ISO plumps for Apple's QuickTime as universal digital media format

Apple Computer's QuickTime technology has received a huge boost with the news that a proposal to develop a unified digital media storage format based on the QuickTime file format has been adopted by the International Standards Organisation (ISO). The joint proposal backing QuickTime was submitted by Apple, IBM, Netscape, Oracle, Silicon Graphics, and Sun Microsystems, who say they will now work with other companies and industry groups to develop the ISO's next Moving Picture Expert Group (MPEG) specification. Absent from their press conference was Microsoft, which had proposed its Active Streaming Format (ASF) - which is not supported by any commercially available product - as the MPEG-4 file format.

Apple Computer's QuickTime technology has received a huge boost with the news that a proposal to develop a unified digital media storage format based on the QuickTime file format has been adopted by the International Standards Organisation (ISO).

The joint proposal backing QuickTime was submitted by Apple, IBM, Netscape, Oracle, Silicon Graphics, and Sun Microsystems, who say they will now work with other companies and industry groups to develop the ISO's next Moving Picture Expert Group (MPEG) specification. The standards body mandates that a finalised draft of the file format be ready by December 1998. The draft then will go through a year of comments for finalisation around the end of 1999.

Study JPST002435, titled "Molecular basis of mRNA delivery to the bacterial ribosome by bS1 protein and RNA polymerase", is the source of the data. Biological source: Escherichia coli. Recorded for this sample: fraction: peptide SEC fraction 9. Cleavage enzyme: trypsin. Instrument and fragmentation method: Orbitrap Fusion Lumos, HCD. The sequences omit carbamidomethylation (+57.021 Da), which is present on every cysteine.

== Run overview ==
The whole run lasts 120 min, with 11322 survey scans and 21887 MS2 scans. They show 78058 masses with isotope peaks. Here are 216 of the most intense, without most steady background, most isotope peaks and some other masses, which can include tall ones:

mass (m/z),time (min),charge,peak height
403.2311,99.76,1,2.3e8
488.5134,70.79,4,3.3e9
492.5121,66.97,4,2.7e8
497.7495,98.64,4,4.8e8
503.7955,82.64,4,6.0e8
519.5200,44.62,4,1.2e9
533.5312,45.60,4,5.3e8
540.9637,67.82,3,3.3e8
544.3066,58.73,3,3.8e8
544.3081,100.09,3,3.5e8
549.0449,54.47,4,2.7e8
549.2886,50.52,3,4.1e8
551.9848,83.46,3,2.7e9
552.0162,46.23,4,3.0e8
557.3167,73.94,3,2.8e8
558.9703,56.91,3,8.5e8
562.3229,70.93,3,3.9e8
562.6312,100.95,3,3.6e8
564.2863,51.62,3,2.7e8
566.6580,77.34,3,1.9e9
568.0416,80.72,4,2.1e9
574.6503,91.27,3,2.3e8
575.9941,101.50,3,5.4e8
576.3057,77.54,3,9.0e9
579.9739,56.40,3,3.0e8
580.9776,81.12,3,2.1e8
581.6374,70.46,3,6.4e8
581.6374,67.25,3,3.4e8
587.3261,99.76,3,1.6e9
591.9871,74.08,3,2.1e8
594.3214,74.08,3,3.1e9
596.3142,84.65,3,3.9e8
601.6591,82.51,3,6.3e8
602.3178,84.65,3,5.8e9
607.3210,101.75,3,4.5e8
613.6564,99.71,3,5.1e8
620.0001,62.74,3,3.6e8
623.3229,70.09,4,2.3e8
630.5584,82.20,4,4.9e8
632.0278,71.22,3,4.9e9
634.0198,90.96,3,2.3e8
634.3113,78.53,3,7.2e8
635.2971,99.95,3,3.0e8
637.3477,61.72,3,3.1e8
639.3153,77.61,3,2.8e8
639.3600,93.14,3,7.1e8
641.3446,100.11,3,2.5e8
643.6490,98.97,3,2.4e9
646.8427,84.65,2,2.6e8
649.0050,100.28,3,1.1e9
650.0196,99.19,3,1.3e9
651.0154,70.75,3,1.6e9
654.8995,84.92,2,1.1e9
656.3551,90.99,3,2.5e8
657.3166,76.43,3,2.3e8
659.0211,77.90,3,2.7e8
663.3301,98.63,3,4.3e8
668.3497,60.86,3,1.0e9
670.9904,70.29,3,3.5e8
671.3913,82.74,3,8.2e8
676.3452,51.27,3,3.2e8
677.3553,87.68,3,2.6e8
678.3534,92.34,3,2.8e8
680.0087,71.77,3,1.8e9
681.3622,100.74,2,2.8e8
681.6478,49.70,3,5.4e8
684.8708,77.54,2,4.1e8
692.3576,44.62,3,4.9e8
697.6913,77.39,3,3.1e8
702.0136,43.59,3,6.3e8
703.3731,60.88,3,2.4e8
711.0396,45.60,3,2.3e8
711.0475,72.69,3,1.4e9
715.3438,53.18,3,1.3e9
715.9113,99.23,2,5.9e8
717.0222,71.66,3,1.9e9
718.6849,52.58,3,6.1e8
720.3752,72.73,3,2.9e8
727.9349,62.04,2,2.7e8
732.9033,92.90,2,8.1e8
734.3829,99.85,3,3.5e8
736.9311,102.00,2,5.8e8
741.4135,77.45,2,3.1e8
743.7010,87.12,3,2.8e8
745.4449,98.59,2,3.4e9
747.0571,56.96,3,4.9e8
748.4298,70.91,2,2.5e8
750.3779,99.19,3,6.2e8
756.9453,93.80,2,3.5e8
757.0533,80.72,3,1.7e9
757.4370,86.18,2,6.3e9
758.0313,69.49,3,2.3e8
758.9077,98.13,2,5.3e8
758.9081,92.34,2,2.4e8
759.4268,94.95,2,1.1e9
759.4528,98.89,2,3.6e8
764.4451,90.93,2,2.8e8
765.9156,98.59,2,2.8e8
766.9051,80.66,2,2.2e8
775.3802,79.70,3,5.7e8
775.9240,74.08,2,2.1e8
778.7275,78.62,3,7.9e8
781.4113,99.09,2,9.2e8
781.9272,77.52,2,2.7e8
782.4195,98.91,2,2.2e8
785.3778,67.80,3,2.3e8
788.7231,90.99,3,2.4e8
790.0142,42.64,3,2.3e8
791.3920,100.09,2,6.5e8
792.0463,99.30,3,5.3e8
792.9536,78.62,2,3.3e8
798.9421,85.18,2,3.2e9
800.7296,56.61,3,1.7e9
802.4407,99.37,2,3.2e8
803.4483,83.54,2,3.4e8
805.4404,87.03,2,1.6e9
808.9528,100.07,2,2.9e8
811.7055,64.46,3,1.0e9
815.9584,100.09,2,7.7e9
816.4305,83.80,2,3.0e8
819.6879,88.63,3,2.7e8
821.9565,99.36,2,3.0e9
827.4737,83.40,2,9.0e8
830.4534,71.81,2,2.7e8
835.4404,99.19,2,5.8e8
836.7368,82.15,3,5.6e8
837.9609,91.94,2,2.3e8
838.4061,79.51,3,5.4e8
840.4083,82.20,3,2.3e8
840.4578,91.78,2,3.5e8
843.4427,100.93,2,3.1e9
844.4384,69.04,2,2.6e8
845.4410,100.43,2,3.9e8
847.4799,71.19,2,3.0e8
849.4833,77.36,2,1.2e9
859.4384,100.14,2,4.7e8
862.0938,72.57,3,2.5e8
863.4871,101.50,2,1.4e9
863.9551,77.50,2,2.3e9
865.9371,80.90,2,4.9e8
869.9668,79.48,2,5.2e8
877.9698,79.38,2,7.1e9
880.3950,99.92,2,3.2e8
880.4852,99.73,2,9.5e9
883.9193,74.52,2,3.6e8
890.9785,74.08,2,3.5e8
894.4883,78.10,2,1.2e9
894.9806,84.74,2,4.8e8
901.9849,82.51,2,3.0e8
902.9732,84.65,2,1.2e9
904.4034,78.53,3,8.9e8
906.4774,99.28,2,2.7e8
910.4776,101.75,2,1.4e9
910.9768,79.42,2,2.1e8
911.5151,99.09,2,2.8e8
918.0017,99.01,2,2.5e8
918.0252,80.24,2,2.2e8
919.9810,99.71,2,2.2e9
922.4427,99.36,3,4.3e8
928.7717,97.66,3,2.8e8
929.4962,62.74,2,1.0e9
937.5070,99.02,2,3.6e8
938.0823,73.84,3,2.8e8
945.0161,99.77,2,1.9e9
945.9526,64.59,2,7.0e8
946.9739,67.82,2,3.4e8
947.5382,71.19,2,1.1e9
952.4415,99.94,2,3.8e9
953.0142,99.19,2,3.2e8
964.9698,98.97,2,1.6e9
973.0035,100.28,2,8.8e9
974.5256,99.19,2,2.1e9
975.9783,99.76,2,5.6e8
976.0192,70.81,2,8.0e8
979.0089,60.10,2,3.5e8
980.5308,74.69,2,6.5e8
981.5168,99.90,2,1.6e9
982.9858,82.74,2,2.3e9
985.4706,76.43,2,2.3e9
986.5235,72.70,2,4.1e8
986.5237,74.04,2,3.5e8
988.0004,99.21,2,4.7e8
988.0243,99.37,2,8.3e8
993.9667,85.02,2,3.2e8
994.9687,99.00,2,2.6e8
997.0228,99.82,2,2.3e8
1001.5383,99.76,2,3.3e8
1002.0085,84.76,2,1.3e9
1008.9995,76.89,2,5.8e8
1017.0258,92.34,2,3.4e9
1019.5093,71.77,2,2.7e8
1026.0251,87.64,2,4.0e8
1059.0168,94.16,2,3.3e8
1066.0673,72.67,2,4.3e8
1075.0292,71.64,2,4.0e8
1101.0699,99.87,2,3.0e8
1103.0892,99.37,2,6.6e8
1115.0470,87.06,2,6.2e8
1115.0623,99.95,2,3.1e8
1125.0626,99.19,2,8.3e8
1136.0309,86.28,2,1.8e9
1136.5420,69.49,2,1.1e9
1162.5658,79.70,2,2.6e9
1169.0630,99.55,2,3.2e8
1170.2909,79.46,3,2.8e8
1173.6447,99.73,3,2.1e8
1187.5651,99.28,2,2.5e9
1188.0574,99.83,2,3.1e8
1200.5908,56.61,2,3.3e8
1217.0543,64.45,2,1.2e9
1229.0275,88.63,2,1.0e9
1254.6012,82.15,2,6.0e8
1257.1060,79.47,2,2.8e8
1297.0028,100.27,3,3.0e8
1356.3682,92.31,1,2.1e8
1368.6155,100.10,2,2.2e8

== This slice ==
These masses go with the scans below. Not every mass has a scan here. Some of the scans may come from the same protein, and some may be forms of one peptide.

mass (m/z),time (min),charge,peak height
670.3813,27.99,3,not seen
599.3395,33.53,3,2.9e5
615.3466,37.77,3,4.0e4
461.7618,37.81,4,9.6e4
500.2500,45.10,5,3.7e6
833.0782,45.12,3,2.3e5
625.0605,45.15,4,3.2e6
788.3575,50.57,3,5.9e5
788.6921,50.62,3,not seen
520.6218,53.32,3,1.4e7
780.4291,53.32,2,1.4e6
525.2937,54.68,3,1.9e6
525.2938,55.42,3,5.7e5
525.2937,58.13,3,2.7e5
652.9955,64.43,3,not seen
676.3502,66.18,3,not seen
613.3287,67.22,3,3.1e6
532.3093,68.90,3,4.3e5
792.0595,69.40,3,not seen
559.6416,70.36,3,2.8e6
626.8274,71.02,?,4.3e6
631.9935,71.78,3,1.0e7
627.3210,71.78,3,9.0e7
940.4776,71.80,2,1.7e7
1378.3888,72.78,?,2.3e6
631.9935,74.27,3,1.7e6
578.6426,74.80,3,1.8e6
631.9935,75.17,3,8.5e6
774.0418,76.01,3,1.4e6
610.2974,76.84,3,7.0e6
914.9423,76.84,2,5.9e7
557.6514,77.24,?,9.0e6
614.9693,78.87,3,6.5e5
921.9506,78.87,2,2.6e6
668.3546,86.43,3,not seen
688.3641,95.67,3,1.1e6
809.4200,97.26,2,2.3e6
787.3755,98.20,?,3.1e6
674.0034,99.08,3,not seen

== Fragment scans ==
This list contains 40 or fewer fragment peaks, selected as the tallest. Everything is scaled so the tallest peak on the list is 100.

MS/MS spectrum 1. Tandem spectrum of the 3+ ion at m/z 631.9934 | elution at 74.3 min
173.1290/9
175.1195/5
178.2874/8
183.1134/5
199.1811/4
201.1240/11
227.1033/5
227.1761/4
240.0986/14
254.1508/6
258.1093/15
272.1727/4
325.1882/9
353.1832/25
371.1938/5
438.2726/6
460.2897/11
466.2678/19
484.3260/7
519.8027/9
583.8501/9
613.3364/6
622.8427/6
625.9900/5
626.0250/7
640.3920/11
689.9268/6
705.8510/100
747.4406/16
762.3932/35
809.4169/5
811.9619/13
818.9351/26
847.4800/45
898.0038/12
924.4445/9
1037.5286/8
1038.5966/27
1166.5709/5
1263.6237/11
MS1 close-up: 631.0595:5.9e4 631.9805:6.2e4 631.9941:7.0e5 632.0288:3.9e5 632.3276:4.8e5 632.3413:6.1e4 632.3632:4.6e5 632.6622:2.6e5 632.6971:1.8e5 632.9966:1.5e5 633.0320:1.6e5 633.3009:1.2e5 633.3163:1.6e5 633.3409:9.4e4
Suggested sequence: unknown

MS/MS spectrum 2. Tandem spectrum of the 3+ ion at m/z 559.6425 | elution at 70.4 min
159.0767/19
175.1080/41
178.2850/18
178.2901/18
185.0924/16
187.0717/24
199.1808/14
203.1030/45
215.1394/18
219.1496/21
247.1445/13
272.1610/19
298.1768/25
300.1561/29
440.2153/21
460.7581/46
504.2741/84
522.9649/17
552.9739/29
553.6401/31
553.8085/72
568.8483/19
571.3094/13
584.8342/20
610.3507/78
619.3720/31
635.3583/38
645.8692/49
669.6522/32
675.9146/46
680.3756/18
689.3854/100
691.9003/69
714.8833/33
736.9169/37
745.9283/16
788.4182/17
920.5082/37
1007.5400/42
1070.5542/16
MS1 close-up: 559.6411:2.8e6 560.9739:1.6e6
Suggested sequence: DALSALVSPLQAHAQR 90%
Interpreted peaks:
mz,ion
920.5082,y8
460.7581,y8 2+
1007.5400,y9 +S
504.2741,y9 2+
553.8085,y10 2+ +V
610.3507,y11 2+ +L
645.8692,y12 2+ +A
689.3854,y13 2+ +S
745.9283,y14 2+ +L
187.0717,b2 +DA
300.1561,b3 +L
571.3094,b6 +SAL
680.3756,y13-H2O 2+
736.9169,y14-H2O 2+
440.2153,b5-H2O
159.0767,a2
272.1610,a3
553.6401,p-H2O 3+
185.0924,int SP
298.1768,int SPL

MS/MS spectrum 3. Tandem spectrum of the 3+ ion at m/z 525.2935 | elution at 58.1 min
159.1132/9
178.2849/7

QuickTime enables a common MPEG-4 file format for digital media supporting real-time video and audio streaming that then can be sent over the Internet and corporate and broadcast networks into homes, the vendors say. Absent from the list of vendors and a Wednesday press conference was Microsoft, which had proposed its Active Streaming Format (ASF) as the MPEG-4 file format. The vendors said QuickTime's compatibility with a broad base of existing formats was attractive to the MPEG committee.

"With QuickTime, you can incorporate media which is stored in other formats, such as AVI and ASF," said Peter Hoddie, Senior QuickTime Architect at Apple. "By choosing QuickTime, existing content spaces could be transitioned to MPEG-4. The committee broadened the choices instead of narrowing them."

Jon Kannegaard, vice president of software products for Sun's JavaSoft division, said Apple was being too modest about its format. "The QuickTime file format is the de facto industry standard, and is the most widely adopted standard," Kannegaard said. Oracle participated in both the ASF and QuickTime groups, and said this announcement was not a case of vendors teaming up against Microsoft.

"If ASF had been accepted, we would be happy to be behind that standard. It's really going for the best technical standard," said Mark Porter, vice president of Media Server Development at Oracle. "As Microsoft participates in this forum, if there are features which are the best of breed from ASF, I'm sure those will be incorporated."

Porter noted that, to date, no products have come to market that support ASF. The vendors noted that at their first ad hoc meeting, they did incorporate Microsoft's request for Global Unique Identifiers (GUIDs) as part of the file format. GUIDs enable vendors to create extensions to the file format independent of the standards body without affecting the file format.

This standard does not compete with other MPEG standards, which are used for entertainment-quality video and audio and also is the format used for DVD and digital video broadcasting.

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